Missing yacht: US Coast Guard 'did all it could'
The UK coastguard says it believes its US counterpart has done everything it could in the search for four Britons missing after their yacht apparently capsized in the Atlantic Ocean.
The Cheeki Rafiki got into difficulties 620 miles (1,000km) east of Cape Cod in Massachusetts on Thursday.
The search was called off by the US Coast Guard on Sunday.
The families of the crew have called for the operation to resume, while experts said the men could be alive.
The four crew members are Paul Goslin, 56, from West Camel, Somerset; skipper Andrew Bridge, 22, from Farnham, Surrey; Steve Warren, 52, also from Somerset, and 23-year-old James Male, from Southampton.
The men were sailing back from a regatta in Antigua when the boat began taking on water and diverted to the Azores. Contact was lost early on Friday. It is thought they could have moved to a life raft after capsizing.'Push this message'
The families say they are to meet Foreign Secretary William Hague later.
Graham Male, whose son James is one of the missing men, earlier told the BBC he wanted Prime Minister David Cameron to intervene.
"What we'd really like to do is get to David Cameron himself and really try and push this message that as a country we're known to pull the stops out for our own nationals, we should be getting someone out there now to help them."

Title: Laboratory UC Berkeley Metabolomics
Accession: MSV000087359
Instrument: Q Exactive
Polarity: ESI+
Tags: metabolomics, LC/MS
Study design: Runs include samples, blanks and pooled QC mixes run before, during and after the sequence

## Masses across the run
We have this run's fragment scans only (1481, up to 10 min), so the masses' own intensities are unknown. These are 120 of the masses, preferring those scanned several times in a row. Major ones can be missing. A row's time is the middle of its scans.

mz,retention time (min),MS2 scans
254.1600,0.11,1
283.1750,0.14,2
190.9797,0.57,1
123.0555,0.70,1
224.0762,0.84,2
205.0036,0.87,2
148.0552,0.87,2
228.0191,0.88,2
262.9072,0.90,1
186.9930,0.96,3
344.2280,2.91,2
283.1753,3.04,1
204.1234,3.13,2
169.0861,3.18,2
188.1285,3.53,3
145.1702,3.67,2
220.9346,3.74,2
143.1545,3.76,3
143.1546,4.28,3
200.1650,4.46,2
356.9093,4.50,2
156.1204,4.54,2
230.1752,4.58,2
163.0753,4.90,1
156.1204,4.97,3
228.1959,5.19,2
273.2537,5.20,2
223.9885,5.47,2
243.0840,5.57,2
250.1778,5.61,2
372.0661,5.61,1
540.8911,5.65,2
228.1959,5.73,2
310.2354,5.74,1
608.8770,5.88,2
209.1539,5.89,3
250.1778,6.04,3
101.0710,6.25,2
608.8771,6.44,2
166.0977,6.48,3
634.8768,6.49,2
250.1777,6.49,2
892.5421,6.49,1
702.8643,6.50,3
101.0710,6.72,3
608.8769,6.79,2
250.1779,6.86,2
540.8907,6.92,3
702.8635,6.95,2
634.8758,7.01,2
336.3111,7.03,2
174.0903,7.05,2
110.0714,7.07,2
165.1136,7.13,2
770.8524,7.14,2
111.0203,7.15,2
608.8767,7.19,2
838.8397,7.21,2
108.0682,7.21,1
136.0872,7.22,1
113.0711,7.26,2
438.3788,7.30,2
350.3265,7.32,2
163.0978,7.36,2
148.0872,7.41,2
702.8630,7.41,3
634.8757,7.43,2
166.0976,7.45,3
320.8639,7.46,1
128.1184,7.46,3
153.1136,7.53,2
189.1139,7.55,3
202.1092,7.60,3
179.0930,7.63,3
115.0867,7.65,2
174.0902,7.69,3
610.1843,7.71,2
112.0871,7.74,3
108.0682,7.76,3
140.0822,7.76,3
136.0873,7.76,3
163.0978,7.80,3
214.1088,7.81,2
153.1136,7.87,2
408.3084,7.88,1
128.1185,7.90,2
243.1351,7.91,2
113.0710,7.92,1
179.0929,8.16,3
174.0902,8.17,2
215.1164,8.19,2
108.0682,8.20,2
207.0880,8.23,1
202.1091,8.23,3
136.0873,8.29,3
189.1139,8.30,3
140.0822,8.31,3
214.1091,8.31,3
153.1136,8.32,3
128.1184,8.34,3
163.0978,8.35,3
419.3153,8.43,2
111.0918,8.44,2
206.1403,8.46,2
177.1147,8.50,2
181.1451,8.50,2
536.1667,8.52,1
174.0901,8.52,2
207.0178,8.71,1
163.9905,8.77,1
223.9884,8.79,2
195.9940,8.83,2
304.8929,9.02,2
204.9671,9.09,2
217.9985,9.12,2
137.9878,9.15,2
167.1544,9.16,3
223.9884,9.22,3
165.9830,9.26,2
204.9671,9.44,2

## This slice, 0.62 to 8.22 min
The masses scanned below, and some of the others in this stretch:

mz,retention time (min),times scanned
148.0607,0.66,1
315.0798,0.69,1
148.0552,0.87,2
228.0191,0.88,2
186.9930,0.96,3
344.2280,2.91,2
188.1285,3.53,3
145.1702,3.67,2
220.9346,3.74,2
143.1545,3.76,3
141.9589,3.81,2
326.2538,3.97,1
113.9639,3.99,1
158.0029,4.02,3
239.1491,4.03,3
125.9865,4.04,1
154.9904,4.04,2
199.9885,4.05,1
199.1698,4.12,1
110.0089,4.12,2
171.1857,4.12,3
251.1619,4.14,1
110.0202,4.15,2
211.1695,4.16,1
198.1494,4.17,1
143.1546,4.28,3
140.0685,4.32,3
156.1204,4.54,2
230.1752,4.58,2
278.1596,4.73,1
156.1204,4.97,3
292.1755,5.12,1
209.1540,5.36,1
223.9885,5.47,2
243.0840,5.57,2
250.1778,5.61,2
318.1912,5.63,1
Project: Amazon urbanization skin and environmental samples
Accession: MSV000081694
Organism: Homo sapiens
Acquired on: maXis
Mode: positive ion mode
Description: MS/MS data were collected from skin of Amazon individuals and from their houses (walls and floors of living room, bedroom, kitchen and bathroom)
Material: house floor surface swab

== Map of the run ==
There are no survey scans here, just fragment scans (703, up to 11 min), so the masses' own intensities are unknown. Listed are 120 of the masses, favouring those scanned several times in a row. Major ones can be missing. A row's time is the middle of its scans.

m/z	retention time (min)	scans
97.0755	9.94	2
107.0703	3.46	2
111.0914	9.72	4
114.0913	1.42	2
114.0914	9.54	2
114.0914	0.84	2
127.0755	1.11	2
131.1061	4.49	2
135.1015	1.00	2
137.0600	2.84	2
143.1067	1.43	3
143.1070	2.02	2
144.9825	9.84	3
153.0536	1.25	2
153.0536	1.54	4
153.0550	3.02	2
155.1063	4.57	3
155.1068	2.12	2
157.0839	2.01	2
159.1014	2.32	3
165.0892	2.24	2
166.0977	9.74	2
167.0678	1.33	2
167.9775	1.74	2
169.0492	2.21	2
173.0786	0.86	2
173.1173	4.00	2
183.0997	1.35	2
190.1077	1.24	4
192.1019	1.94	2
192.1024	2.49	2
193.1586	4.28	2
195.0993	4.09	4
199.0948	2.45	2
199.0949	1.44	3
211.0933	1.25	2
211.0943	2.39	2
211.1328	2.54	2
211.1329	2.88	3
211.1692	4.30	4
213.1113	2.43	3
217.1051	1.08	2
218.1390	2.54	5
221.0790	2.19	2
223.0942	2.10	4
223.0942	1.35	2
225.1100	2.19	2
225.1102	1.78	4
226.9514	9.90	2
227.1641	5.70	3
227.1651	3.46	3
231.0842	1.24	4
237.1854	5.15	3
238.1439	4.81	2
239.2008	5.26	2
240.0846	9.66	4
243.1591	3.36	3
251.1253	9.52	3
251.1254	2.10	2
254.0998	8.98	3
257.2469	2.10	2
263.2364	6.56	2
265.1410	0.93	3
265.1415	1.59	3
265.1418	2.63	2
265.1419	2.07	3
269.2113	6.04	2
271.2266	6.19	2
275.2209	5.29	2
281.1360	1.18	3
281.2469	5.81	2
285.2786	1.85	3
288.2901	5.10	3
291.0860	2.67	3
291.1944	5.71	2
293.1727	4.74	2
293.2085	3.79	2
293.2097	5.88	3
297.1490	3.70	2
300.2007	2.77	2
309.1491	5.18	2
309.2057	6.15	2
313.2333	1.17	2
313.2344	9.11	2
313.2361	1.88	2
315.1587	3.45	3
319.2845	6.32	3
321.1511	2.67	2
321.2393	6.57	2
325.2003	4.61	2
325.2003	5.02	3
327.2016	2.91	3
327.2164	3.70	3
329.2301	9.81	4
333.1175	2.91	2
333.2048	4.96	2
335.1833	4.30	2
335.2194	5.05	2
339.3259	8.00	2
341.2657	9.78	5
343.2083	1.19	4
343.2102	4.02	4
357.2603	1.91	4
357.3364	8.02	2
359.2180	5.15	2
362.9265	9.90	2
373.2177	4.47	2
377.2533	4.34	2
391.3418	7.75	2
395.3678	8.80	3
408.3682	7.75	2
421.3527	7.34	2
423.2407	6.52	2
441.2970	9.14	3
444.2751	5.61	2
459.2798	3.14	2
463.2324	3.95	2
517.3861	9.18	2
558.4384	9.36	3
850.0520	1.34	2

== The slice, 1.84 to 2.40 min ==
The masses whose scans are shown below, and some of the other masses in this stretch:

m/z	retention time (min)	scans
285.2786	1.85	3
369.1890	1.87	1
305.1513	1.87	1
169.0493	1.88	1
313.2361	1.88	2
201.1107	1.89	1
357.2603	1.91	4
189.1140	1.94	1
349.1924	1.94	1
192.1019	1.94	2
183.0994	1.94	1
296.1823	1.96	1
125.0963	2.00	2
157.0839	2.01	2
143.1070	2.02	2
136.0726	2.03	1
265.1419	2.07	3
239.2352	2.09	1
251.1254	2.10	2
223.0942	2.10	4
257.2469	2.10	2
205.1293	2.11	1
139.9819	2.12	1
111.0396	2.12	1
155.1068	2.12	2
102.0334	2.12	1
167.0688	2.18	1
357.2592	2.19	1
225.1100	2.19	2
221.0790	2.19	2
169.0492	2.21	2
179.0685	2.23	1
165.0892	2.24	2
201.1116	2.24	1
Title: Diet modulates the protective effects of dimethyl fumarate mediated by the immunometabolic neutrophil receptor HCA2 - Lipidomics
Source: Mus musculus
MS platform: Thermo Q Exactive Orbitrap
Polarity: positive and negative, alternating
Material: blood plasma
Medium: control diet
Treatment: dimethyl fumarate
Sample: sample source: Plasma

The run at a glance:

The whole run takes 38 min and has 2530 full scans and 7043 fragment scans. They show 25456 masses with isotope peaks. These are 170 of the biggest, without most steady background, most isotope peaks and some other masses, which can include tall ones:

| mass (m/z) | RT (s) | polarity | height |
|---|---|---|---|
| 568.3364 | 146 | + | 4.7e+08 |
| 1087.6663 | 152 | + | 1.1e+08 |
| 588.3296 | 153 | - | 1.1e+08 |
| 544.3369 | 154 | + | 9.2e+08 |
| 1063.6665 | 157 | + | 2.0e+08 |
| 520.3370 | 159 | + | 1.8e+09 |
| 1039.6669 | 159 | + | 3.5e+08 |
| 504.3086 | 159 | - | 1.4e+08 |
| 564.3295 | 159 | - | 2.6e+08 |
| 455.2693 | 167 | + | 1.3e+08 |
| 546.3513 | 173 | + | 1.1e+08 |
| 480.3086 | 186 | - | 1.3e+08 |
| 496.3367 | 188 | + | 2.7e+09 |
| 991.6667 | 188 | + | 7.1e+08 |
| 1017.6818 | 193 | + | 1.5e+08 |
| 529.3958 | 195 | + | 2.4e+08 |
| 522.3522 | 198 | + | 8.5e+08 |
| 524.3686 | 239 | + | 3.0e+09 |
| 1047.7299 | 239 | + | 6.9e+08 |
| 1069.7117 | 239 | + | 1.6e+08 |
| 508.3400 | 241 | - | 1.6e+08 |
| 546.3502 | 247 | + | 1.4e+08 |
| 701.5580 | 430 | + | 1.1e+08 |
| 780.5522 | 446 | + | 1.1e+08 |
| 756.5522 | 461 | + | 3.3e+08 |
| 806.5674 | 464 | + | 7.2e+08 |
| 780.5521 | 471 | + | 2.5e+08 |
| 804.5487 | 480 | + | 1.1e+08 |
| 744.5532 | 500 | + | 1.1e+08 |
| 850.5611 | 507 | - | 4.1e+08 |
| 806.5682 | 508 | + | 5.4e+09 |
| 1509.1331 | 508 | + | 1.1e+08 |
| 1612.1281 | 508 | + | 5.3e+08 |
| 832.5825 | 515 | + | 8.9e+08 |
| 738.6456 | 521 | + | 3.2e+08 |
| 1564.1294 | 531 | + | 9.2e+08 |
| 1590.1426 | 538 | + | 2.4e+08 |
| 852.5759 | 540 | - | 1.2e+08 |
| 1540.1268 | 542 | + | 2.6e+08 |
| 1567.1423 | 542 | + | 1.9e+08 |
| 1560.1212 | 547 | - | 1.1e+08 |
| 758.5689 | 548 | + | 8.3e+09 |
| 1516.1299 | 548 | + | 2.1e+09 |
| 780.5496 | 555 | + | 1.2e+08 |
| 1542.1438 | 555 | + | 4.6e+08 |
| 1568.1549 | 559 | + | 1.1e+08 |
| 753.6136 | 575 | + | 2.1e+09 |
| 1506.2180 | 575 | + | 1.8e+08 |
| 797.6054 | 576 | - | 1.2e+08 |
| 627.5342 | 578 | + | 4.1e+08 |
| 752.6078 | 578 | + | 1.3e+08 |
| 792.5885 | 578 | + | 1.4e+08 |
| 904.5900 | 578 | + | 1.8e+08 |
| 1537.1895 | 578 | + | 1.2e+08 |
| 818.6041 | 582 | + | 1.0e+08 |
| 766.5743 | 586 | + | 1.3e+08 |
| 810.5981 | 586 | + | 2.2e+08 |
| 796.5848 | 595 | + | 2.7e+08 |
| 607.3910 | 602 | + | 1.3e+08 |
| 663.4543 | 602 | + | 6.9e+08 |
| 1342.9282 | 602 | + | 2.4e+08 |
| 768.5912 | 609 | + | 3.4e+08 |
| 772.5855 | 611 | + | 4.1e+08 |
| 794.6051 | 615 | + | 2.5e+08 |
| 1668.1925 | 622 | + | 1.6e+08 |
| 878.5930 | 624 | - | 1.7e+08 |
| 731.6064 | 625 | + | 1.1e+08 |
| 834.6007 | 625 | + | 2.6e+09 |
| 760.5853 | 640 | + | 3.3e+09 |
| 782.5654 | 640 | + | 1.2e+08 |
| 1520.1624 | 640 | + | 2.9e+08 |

Health Secretary Jeremy Hunt, the MP for another of the men, tweeted that it was too soon to give up and a petition urging authorities in the US to continue the search has amassed more than 150,000 signatures.
But a spokesman for the US Coast Guard had said the men could only have survived for about 20 hours after the "time of distress".Fully briefed
And a spokesman for the UK government said on Tuesday that the US service had been "open and collaborative throughout".
The spokesman added: "They have assured us that they did everything they could, and would have done exactly the same for US citizens.
"This included an air search of over 20 sorties, involving three different aircraft, conducted for twice as long as their standard procedures required, in very difficult and challenging weather conditions."